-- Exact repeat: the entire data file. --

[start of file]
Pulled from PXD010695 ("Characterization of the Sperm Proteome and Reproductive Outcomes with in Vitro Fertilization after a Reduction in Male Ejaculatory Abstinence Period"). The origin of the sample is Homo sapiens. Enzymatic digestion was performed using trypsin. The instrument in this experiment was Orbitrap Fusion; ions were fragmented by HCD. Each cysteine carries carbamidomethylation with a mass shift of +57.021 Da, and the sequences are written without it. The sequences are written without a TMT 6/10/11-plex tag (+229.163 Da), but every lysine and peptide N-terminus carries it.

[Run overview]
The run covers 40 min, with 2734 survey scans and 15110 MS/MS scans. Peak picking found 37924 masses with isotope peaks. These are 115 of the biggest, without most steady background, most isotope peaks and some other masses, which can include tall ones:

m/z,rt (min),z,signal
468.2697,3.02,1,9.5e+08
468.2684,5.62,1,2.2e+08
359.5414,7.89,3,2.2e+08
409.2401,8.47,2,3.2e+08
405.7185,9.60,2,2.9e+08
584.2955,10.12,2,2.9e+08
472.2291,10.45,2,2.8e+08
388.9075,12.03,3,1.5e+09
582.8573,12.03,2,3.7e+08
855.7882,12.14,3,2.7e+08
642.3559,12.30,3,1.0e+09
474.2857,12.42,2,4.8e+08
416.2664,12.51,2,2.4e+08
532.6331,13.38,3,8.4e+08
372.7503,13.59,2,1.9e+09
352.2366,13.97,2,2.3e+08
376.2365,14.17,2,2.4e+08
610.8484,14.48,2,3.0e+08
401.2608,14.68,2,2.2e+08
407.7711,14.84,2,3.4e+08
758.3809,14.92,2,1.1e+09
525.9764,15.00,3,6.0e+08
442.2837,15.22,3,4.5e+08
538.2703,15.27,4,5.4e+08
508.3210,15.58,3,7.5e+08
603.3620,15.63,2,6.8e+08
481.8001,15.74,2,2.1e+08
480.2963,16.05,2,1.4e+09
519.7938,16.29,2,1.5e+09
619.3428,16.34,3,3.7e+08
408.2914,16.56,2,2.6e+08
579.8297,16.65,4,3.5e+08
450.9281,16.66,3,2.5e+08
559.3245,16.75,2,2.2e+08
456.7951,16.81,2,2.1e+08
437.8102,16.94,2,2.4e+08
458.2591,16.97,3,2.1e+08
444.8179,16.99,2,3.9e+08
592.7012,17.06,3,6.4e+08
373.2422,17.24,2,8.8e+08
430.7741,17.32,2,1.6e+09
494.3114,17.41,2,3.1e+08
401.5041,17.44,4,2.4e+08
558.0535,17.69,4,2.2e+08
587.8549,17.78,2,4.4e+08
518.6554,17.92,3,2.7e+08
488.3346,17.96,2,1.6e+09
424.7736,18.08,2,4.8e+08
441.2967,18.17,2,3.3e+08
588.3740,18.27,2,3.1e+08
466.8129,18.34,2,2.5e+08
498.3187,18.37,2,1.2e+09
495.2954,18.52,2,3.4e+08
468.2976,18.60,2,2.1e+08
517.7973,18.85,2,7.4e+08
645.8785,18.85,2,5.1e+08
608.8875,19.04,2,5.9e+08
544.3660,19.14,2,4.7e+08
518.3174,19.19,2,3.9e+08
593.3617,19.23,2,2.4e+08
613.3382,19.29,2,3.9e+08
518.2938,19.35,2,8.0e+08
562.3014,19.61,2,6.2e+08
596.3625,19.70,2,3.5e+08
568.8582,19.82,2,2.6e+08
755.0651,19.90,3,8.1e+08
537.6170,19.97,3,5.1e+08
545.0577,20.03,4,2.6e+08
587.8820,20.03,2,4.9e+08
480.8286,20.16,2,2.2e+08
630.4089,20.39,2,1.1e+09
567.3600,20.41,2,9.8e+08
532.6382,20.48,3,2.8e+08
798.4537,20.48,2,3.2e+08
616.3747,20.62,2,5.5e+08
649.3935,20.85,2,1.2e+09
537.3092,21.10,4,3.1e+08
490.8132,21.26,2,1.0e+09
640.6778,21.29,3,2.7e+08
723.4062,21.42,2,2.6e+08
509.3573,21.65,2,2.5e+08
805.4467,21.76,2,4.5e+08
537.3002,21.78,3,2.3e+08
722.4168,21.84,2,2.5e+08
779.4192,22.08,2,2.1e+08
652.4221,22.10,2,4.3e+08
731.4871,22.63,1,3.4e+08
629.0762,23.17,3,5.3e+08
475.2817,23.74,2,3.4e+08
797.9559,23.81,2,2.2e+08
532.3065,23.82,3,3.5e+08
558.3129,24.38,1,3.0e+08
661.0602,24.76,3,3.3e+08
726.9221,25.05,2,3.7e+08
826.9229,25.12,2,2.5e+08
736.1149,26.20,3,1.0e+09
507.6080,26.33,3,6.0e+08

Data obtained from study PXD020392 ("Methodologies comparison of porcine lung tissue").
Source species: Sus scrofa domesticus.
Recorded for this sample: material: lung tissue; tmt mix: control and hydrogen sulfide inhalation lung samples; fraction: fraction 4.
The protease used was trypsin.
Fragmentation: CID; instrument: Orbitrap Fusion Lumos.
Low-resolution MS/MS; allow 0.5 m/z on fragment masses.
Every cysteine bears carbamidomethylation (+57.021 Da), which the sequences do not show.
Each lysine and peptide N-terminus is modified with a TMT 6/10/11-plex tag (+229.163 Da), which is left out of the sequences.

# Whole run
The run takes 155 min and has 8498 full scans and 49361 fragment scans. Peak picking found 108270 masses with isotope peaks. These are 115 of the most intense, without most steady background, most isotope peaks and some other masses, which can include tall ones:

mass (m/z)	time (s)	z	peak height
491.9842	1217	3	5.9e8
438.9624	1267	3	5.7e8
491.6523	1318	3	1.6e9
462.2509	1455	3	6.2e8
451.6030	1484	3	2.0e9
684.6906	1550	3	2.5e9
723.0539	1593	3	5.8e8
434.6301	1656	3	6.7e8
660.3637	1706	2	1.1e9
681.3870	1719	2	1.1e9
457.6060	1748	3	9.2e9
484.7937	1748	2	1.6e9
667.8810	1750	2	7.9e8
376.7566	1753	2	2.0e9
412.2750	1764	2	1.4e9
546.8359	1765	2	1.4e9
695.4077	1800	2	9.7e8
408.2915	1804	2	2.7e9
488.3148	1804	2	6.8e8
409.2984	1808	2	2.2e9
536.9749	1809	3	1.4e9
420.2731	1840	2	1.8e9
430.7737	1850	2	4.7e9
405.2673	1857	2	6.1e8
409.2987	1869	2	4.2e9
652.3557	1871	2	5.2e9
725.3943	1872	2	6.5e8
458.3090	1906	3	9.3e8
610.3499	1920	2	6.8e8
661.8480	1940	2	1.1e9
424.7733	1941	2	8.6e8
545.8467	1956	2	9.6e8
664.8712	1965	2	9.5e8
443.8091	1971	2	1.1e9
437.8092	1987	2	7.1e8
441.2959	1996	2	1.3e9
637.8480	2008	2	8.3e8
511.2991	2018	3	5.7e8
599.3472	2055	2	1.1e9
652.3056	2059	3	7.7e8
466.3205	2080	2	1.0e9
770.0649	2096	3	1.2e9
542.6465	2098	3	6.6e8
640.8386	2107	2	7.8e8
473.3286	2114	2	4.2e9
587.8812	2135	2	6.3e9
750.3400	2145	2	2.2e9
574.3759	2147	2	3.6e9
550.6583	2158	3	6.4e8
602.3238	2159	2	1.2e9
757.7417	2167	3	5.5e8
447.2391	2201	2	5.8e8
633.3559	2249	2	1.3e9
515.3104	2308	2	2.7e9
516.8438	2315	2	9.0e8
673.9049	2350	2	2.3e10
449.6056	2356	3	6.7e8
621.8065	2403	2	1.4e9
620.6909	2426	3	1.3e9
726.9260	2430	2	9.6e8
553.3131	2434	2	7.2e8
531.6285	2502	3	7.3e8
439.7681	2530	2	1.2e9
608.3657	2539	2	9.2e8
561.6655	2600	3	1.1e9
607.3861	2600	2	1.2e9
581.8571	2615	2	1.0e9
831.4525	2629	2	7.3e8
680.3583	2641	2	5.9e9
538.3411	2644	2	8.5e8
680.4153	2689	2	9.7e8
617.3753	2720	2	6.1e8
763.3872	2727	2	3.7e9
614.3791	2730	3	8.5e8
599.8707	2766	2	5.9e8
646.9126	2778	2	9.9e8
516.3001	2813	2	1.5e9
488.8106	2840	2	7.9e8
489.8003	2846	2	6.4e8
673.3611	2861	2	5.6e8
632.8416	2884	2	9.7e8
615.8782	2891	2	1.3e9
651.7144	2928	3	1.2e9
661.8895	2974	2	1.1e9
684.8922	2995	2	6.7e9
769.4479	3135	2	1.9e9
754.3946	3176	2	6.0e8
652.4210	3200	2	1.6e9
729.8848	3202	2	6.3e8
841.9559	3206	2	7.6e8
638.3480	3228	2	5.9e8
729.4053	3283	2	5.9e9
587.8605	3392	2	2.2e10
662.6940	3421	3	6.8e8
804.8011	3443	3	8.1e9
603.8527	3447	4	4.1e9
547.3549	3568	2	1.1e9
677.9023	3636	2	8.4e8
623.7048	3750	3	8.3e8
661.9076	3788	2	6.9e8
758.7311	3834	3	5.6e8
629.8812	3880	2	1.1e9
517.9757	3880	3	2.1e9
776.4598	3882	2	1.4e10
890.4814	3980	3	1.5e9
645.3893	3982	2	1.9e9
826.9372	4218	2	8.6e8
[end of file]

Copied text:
Pulled from PXD010695 ("Characterization of the Sperm Proteome and Reproductive Outcomes with in Vitro Fertilization after a Reduction in Male Ejaculatory Abstinence Period"). The origin of the sample is Homo sapiens. Enzymatic digestion was performed using trypsin. The instrument in this experiment was Orbitrap Fusion; ions were fragmented by HCD. Each cysteine carries carbamidomethylation with a mass shift of +57.021 Da, and the sequences are written without it. The sequences are written without a TMT 6/10/11-plex tag (+229.163 Da), but every lysine and peptide N-terminus carries it.

[Run overview]
The run covers 40 min, with 2734 survey scans and 15110 MS/MS scans. Peak picking found 37924 masses with isotope peaks. These are 115 of the biggest, without most steady background, most isotope peaks and some other masses, which can include tall ones:

m/z,rt (min),z,signal
468.2697,3.02,1,9.5e+08
468.2684,5.62,1,2.2e+08
359.5414,7.89,3,2.2e+08
409.2401,8.47,2,3.2e+08
405.7185,9.60,2,2.9e+08
584.2955,10.12,2,2.9e+08
472.2291,10.45,2,2.8e+08
388.9075,12.03,3,1.5e+09
582.8573,12.03,2,3.7e+08
855.7882,12.14,3,2.7e+08
642.3559,12.30,3,1.0e+09
474.2857,12.42,2,4.8e+08
416.2664,12.51,2,2.4e+08
532.6331,13.38,3,8.4e+08
372.7503,13.59,2,1.9e+09
352.2366,13.97,2,2.3e+08
376.2365,14.17,2,2.4e+08
610.8484,14.48,2,3.0e+08
401.2608,14.68,2,2.2e+08
407.7711,14.84,2,3.4e+08
758.3809,14.92,2,1.1e+09
525.9764,15.00,3,6.0e+08
442.2837,15.22,3,4.5e+08
538.2703,15.27,4,5.4e+08
508.3210,15.58,3,7.5e+08
603.3620,15.63,2,6.8e+08
481.8001,15.74,2,2.1e+08
480.2963,16.05,2,1.4e+09
519.7938,16.29,2,1.5e+09
619.3428,16.34,3,3.7e+08
408.2914,16.56,2,2.6e+08
579.8297,16.65,4,3.5e+08
450.9281,16.66,3,2.5e+08
559.3245,16.75,2,2.2e+08
456.7951,16.81,2,2.1e+08
437.8102,16.94,2,2.4e+08
458.2591,16.97,3,2.1e+08
444.8179,16.99,2,3.9e+08
592.7012,17.06,3,6.4e+08
373.2422,17.24,2,8.8e+08
430.7741,17.32,2,1.6e+09
494.3114,17.41,2,3.1e+08
401.5041,17.44,4,2.4e+08
558.0535,17.69,4,2.2e+08
587.8549,17.78,2,4.4e+08
518.6554,17.92,3,2.7e+08
488.3346,17.96,2,1.6e+09
424.7736,18.08,2,4.8e+08
441.2967,18.17,2,3.3e+08
588.3740,18.27,2,3.1e+08
466.8129,18.34,2,2.5e+08
498.3187,18.37,2,1.2e+09
495.2954,18.52,2,3.4e+08
468.2976,18.60,2,2.1e+08
517.7973,18.85,2,7.4e+08
645.8785,18.85,2,5.1e+08
608.8875,19.04,2,5.9e+08
544.3660,19.14,2,4.7e+08
518.3174,19.19,2,3.9e+08
593.3617,19.23,2,2.4e+08
613.3382,19.29,2,3.9e+08
518.2938,19.35,2,8.0e+08
562.3014,19.61,2,6.2e+08
596.3625,19.70,2,3.5e+08
568.8582,19.82,2,2.6e+08
755.0651,19.90,3,8.1e+08
537.6170,19.97,3,5.1e+08
545.0577,20.03,4,2.6e+08
587.8820,20.03,2,4.9e+08
480.8286,20.16,2,2.2e+08
630.4089,20.39,2,1.1e+09
567.3600,20.41,2,9.8e+08
532.6382,20.48,3,2.8e+08
798.4537,20.48,2,3.2e+08
616.3747,20.62,2,5.5e+08
649.3935,20.85,2,1.2e+09
537.3092,21.10,4,3.1e+08
490.8132,21.26,2,1.0e+09
640.6778,21.29,3,2.7e+08
723.4062,21.42,2,2.6e+08
509.3573,21.65,2,2.5e+08
805.4467,21.76,2,4.5e+08
537.3002,21.78,3,2.3e+08
722.4168,21.84,2,2.5e+08
779.4192,22.08,2,2.1e+08
652.4221,22.10,2,4.3e+08
731.4871,22.63,1,3.4e+08
629.0762,23.17,3,5.3e+08
475.2817,23.74,2,3.4e+08
797.9559,23.81,2,2.2e+08
532.3065,23.82,3,3.5e+08
558.3129,24.38,1,3.0e+08
661.0602,24.76,3,3.3e+08
726.9221,25.05,2,3.7e+08
826.9229,25.12,2,2.5e+08
736.1149,26.20,3,1.0e+09
507.6080,26.33,3,6.0e+08

Data obtained from study PXD020392 ("Methodologies comparison of porcine lung tissue").
Source species: Sus scrofa domesticus.
Recorded for this sample: material: lung tissue; tmt mix: control and hydrogen sulfide inhalation lung samples; fraction: fraction 4.
The protease used was trypsin.
Fragmentation: CID; instrument: Orbitrap Fusion Lumos.
Low-resolution MS/MS; allow 0.5 m/z on fragment masses.
Every cysteine bears carbamidomethylation (+57.021 Da), which the sequences do not show.
Each lysine and peptide N-terminus is modified with a TMT 6/10/11-plex tag (+229.163 Da), which is left out of the sequences.

# Whole run
The run takes 155 min and has 8498 full scans and 49361 fragment scans. Peak picking found 108270 masses with isotope peaks. These are 115 of the most intense, without most steady background, most isotope peaks and some other masses, which can include tall ones:

mass (m/z)	time (s)	z	peak height
491.9842	1217	3	5.9e8
438.9624	1267	3	5.7e8
491.6523	1318	3	1.6e9
462.2509	1455	3	6.2e8
451.6030	1484	3	2.0e9
684.6906	1550	3	2.5e9
723.0539	1593	3	5.8e8
434.6301	1656	3	6.7e8
660.3637	1706	2	1.1e9
681.3870	1719	2	1.1e9
457.6060	1748	3	9.2e9
484.7937	1748	2	1.6e9
667.8810	1750	2	7.9e8
376.7566	1753	2	2.0e9
412.2750	1764	2	1.4e9
546.8359	1765	2	1.4e9
695.4077	1800	2	9.7e8
408.2915	1804	2	2.7e9
488.3148	1804	2	6.8e8
409.2984	1808	2	2.2e9
536.9749	1809	3	1.4e9
420.2731	1840	2	1.8e9
430.7737	1850	2	4.7e9
405.2673	1857	2	6.1e8
409.2987	1869	2	4.2e9
652.3557	1871	2	5.2e9
725.3943	1872	2	6.5e8
458.3090	1906	3	9.3e8
610.3499	1920	2	6.8e8
661.8480	1940	2	1.1e9
424.7733	1941	2	8.6e8
545.8467	1956	2	9.6e8
664.8712	1965	2	9.5e8
443.8091	1971	2	1.1e9
437.8092	1987	2	7.1e8
441.2959	1996	2	1.3e9
637.8480	2008	2	8.3e8
511.2991	2018	3	5.7e8
599.3472	2055	2	1.1e9
652.3056	2059	3	7.7e8
466.3205	2080	2	1.0e9
770.0649	2096	3	1.2e9
542.6465	2098	3	6.6e8
640.8386	2107	2	7.8e8
473.3286	2114	2	4.2e9
587.8812	2135	2	6.3e9
750.3400	2145	2	2.2e9
574.3759	2147	2	3.6e9
550.6583	2158	3	6.4e8
602.3238	2159	2	1.2e9
757.7417	2167	3	5.5e8
447.2391	2201	2	5.8e8
633.3559	2249	2	1.3e9
515.3104	2308	2	2.7e9
516.8438	2315	2	9.0e8
673.9049	2350	2	2.3e10
449.6056	2356	3	6.7e8
621.8065	2403	2	1.4e9
620.6909	2426	3	1.3e9
726.9260	2430	2	9.6e8
553.3131	2434	2	7.2e8
531.6285	2502	3	7.3e8
439.7681	2530	2	1.2e9
608.3657	2539	2	9.2e8
561.6655	2600	3	1.1e9
607.3861	2600	2	1.2e9
581.8571	2615	2	1.0e9
831.4525	2629	2	7.3e8
680.3583	2641	2	5.9e9
538.3411	2644	2	8.5e8
680.4153	2689	2	9.7e8
617.3753	2720	2	6.1e8
763.3872	2727	2	3.7e9
614.3791	2730	3	8.5e8
599.8707	2766	2	5.9e8
646.9126	2778	2	9.9e8
516.3001	2813	2	1.5e9
488.8106	2840	2	7.9e8
489.8003	2846	2	6.4e8
673.3611	2861	2	5.6e8
632.8416	2884	2	9.7e8
615.8782	2891	2	1.3e9
651.7144	2928	3	1.2e9
661.8895	2974	2	1.1e9
684.8922	2995	2	6.7e9
769.4479	3135	2	1.9e9
754.3946	3176	2	6.0e8
652.4210	3200	2	1.6e9
729.8848	3202	2	6.3e8
841.9559	3206	2	7.6e8
638.3480	3228	2	5.9e8
729.4053	3283	2	5.9e9
587.8605	3392	2	2.2e10
662.6940	3421	3	6.8e8
804.8011	3443	3	8.1e9
603.8527	3447	4	4.1e9
547.3549	3568	2	1.1e9
677.9023	3636	2	8.4e8
623.7048	3750	3	8.3e8
661.9076	3788	2	6.9e8
758.7311	3834	3	5.6e8
629.8812	3880	2	1.1e9
517.9757	3880	3	2.1e9
776.4598	3882	2	1.4e10
890.4814	3980	3	1.5e9
645.3893	3982	2	1.9e9
826.9372	4218	2	8.6e8